Vancouver Fraser Port Authority's coal export plans causing heated reaction
Some of North America’s leading climate scientists and researchers have signed a letter asking the Vancouver Fraser Port Authority to delay making any decisions on two proposals to sharply increase coal exports.
The founder of 350.org, Bill McKibben; UBC professor emeritus Bill Rees; NASA Goddard Institute for Space Studies head James Hansen; and Intergovernmental Panel on Climate Change researchers Andrew Weaver and Mark Jaccard are among the dozens of signatories requesting that “explicit consideration of the global climate change impacts” be included in the decision-making process.
Their letter focuses on proposals by Fraser Surrey Docks and Neptune Terminals to export up to eight million metric tonnes and six million metric tonnes of coal per year, respectively.
“This will bring the Port Authority’s coal export capacity up to a staggering 55 to 59 Mt per year, making it the largest coal exporter in North America,” the letter states. “Converted into global warming emissions, this volume of exported coal will release, when burned, more than 100 Mt of CO2 emissions per year, a volume of global warming pollution much larger than all the emissions within BC each year, and more than that associated with oil exports from the proposed Northern Gateway pipeline.”
Westshore Terminals at Roberts Bank, which is the largest coal shipper under the port authority’s jurisdiction, was responsible for the shipment of a record 27.3 million tonnes of coal last year.
Kevin Washbrook, director of Voters Taking Action on Climate Change, told the Georgia Straight by phone that the proposed expansion of coal-exporting facilities is extremely risky. He noted that events like Superstorm Sandy—a one-in-1,000-year occurrence—are likely to happen more frequently as a result of rising carbon-dioxide levels in the atmosphere.
“We’re coming up against a cliff here,” he said in reference to climate change. “This stuff just can’t be built if you’re legitimately considering the impacts to the planet.”
In a phone interview with the Straight, Patricia MacNeil, spokesperson for the Vancouver Fraser Port Authority—which operates as Port Metro Vancouver—maintained that the port doesn’t decide which commodities Canada will trade. “Our mandate is to facilitate trade in a safe and sustainable manner that has as little impact on the environment and community as possible,” she said, noting that the port’s operations are carbon-neutral.
When asked if the port—as the regulator—considers the impact increased coal-exporting capacity will have on the climate, MacNeil responded by emphasizing that the review process ensures there are no “significant adverse effects as a result of the project”.
The port’s mandate is to “operate with broad public support in the best interests of Canadians”. Those who signed the letter allege that the two coal-export proposals are not in Canadians’ best interest and will “hasten the onset of dangerous climate change, which poses a clear threat to human health and well-being”.
“We ask that you acknowledge that you cannot legitimately claim that these projects have broad public support, because you have not adequately informed the general public about their existence nor sufficiently invited the public to provide comment on their impacts,” they state.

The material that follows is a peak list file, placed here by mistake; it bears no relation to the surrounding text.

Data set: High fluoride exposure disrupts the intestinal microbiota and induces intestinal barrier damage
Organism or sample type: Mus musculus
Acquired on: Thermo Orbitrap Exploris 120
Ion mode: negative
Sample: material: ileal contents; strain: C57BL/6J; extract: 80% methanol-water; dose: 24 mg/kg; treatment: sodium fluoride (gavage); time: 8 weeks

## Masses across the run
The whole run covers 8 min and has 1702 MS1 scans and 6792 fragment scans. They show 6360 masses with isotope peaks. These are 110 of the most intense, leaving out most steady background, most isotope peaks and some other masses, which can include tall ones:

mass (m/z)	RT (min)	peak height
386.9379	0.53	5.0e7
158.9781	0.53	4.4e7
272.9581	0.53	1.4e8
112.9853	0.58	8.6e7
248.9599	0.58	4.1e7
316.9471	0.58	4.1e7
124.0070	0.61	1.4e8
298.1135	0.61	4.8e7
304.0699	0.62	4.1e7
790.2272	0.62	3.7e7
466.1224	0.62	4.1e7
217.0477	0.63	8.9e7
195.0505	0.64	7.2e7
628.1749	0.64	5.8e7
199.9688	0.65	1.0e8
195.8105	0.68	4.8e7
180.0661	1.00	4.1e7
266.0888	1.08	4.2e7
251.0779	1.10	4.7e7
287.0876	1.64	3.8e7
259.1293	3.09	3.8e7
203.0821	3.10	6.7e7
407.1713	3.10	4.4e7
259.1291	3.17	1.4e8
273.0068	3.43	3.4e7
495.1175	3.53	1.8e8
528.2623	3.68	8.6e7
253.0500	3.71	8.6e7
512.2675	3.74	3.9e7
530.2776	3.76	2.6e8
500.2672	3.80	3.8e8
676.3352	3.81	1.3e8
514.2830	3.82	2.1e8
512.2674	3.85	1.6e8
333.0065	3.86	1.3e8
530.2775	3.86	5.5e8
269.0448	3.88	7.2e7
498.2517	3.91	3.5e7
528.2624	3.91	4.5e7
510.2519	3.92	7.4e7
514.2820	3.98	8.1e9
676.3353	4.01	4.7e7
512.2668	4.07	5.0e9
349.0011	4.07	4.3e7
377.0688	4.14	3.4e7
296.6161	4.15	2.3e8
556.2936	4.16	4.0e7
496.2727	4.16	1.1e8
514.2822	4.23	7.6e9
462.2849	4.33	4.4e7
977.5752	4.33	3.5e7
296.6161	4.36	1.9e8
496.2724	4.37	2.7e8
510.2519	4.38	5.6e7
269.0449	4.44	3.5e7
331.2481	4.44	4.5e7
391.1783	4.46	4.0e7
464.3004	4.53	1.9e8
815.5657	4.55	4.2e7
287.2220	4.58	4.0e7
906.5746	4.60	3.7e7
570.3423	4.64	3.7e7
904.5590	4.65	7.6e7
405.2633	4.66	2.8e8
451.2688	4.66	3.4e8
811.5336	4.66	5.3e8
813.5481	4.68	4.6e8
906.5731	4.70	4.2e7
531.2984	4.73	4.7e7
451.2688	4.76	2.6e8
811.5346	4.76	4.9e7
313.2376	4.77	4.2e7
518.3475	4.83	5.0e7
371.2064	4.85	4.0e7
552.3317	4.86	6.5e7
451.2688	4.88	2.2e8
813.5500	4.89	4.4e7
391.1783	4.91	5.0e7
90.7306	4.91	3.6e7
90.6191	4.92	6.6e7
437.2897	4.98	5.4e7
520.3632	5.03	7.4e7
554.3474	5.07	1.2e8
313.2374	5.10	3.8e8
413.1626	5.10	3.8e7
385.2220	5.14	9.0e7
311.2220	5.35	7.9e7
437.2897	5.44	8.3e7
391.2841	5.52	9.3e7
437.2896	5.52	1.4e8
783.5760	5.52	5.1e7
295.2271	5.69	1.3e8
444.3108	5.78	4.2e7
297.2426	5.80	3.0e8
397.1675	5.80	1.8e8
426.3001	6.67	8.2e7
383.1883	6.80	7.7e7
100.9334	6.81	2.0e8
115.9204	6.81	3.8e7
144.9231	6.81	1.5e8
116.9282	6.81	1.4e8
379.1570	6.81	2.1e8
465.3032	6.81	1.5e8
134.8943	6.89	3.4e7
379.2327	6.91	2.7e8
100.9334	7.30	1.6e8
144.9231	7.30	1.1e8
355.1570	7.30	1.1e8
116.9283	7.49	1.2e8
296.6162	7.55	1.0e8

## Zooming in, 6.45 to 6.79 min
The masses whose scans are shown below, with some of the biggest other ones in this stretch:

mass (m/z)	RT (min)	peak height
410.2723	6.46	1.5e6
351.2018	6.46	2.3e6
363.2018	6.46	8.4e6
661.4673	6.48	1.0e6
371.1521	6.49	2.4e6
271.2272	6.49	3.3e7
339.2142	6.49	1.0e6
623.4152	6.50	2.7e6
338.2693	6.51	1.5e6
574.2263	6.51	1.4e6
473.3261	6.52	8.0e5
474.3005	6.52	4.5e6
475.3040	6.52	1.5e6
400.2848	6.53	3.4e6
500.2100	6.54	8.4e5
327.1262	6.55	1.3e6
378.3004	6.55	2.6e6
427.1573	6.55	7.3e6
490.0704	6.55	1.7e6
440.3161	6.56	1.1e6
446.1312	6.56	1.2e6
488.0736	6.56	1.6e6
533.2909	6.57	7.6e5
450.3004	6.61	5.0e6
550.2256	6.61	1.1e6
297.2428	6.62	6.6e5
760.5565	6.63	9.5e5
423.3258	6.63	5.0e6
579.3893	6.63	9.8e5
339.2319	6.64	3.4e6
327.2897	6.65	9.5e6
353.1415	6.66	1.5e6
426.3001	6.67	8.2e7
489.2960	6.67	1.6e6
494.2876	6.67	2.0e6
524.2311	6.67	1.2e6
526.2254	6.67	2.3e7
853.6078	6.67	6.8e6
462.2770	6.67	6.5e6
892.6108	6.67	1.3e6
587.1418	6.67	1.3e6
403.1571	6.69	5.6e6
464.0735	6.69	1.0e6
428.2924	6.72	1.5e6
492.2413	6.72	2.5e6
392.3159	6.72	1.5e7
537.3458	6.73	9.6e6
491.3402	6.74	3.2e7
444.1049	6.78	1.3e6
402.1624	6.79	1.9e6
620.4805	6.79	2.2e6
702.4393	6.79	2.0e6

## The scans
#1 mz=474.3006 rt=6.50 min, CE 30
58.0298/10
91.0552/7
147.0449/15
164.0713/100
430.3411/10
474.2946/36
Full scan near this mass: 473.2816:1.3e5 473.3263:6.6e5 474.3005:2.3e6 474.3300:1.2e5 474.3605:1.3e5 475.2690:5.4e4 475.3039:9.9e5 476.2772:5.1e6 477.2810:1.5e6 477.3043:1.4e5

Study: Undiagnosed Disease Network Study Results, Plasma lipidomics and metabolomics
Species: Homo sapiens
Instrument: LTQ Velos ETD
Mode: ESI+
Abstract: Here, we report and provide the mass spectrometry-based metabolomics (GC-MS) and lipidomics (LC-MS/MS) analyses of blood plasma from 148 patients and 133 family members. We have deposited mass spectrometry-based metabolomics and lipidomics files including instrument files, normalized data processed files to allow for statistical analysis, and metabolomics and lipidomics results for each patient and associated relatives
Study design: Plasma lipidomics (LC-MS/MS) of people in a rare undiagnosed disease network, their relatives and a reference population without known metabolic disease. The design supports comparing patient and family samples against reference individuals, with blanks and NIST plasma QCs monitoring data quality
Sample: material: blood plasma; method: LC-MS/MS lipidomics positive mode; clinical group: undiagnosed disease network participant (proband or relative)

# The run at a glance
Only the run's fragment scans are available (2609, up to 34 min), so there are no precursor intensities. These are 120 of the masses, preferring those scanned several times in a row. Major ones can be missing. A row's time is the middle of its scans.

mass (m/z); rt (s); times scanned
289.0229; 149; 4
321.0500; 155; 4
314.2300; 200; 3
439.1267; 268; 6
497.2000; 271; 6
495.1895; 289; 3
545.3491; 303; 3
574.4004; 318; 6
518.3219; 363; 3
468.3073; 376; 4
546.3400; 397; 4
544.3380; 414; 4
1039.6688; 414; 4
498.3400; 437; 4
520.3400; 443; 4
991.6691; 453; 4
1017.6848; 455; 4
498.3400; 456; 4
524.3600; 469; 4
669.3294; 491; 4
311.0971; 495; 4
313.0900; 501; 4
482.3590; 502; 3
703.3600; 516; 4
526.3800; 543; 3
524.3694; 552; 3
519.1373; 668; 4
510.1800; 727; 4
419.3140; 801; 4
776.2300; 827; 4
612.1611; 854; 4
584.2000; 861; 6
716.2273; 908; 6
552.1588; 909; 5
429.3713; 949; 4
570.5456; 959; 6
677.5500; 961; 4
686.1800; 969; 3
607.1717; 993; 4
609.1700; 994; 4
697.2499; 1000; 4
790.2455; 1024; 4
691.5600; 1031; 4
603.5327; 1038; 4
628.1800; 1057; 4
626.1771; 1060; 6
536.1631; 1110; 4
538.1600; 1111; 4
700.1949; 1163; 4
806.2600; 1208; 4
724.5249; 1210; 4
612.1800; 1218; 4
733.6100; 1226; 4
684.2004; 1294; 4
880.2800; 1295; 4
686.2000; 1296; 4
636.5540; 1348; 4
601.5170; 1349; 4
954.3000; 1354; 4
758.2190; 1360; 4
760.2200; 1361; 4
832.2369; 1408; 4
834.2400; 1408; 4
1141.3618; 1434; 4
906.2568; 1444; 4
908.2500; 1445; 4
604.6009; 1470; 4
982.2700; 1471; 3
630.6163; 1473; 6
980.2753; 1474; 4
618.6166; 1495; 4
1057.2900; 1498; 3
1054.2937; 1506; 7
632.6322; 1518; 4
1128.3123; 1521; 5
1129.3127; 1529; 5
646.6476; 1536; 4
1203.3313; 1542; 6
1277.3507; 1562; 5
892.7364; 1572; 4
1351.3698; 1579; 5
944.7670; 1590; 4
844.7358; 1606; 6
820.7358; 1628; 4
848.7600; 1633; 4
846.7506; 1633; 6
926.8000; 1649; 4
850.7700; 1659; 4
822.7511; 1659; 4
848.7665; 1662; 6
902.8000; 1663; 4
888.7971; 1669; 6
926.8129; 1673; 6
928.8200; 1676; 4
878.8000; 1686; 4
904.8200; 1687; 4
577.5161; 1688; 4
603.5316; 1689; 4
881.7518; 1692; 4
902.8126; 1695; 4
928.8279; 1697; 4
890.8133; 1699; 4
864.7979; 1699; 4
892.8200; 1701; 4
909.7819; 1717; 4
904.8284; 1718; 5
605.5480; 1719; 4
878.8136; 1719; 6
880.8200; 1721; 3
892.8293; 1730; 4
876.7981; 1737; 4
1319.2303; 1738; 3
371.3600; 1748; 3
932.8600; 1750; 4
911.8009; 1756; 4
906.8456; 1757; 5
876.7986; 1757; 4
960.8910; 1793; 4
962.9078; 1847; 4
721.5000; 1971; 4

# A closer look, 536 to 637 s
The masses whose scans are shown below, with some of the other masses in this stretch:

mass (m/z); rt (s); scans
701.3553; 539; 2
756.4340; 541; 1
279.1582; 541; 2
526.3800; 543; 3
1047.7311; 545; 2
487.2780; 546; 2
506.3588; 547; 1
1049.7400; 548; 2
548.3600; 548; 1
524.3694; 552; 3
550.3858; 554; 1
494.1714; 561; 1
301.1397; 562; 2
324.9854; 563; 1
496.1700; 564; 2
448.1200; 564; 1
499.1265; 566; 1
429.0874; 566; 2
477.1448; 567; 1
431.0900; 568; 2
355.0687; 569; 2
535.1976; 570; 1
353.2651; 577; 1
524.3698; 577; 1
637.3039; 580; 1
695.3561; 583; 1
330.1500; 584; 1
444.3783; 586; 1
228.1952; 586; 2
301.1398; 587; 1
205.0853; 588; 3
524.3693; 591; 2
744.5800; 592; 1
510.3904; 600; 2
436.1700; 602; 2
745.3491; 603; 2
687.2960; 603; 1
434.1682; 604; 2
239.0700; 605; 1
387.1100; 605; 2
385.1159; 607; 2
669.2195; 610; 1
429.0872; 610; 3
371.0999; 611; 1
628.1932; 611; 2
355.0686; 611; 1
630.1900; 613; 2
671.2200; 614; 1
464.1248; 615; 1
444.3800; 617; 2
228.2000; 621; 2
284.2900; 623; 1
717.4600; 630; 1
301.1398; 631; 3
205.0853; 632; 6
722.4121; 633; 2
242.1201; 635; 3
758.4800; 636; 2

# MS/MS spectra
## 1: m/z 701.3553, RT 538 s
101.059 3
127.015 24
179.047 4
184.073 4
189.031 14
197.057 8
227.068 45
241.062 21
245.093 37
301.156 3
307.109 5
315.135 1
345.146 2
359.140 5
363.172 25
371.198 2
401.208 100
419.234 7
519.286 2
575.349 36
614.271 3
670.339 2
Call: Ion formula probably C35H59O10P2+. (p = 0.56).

MacNeil, on the other hand, insisted that the port authority’s project-permit review process is “top-notch”, with experts from a variety of disciplines available to review specific aspects. Proponents are also required to seek community input, she added. This is summarized in a report, which can lead to mitigation measures being implemented.
In addition, MacNeil stated that municipalities and First Nations are consulted, and the public is welcome to send its concerns in writing to the Vancouver Fraser Port Authority. In its regulatory capacity, the port authority does not hold public meetings. “I think it’s important to know the review we do is very comprehensive,” she said.
The port authority is reviewing an application by Neptune Terminals for a new railcar dumper, conveyers, and a longer shiploader boom.
Fraser Surrey Docks hopes to develop a “direct-transfer coal facility” to handle up to four million metric tonnes per year—with a potential to rise to eight million metric tonnes per year over the long term. Burlington Northern Santa Fe railway, which is owned by U.S. billionaire Warren Buffett’s holding company, would bring the coal in to be loaded onto 8,000 deadweight-tonne barges. They would be towed to Texada Island. The coal would be stored there and then placed on deep-sea vessels for export to overseas markets.
Washbrook explained that communities along the U.S. west coast have been effective opponents of coal-port developments, often basing their arguments around noise, dust, health, and traffic concerns. “Meanwhile, BNSF is quietly adding capacity north of the border,” he noted.
The port authority is governed by an unelected board of directors, most of whom are appointed on the recommendation of port users. The decision to approve a permit is made at the senior staff level, though board members are kept informed.
Washbrook noted that the port authority is under no obligation to make changes in response to input from municipalities or First Nations. “So here, we have this quasi-Crown corporation that basically has complete autonomy to make huge decisions,” he declared.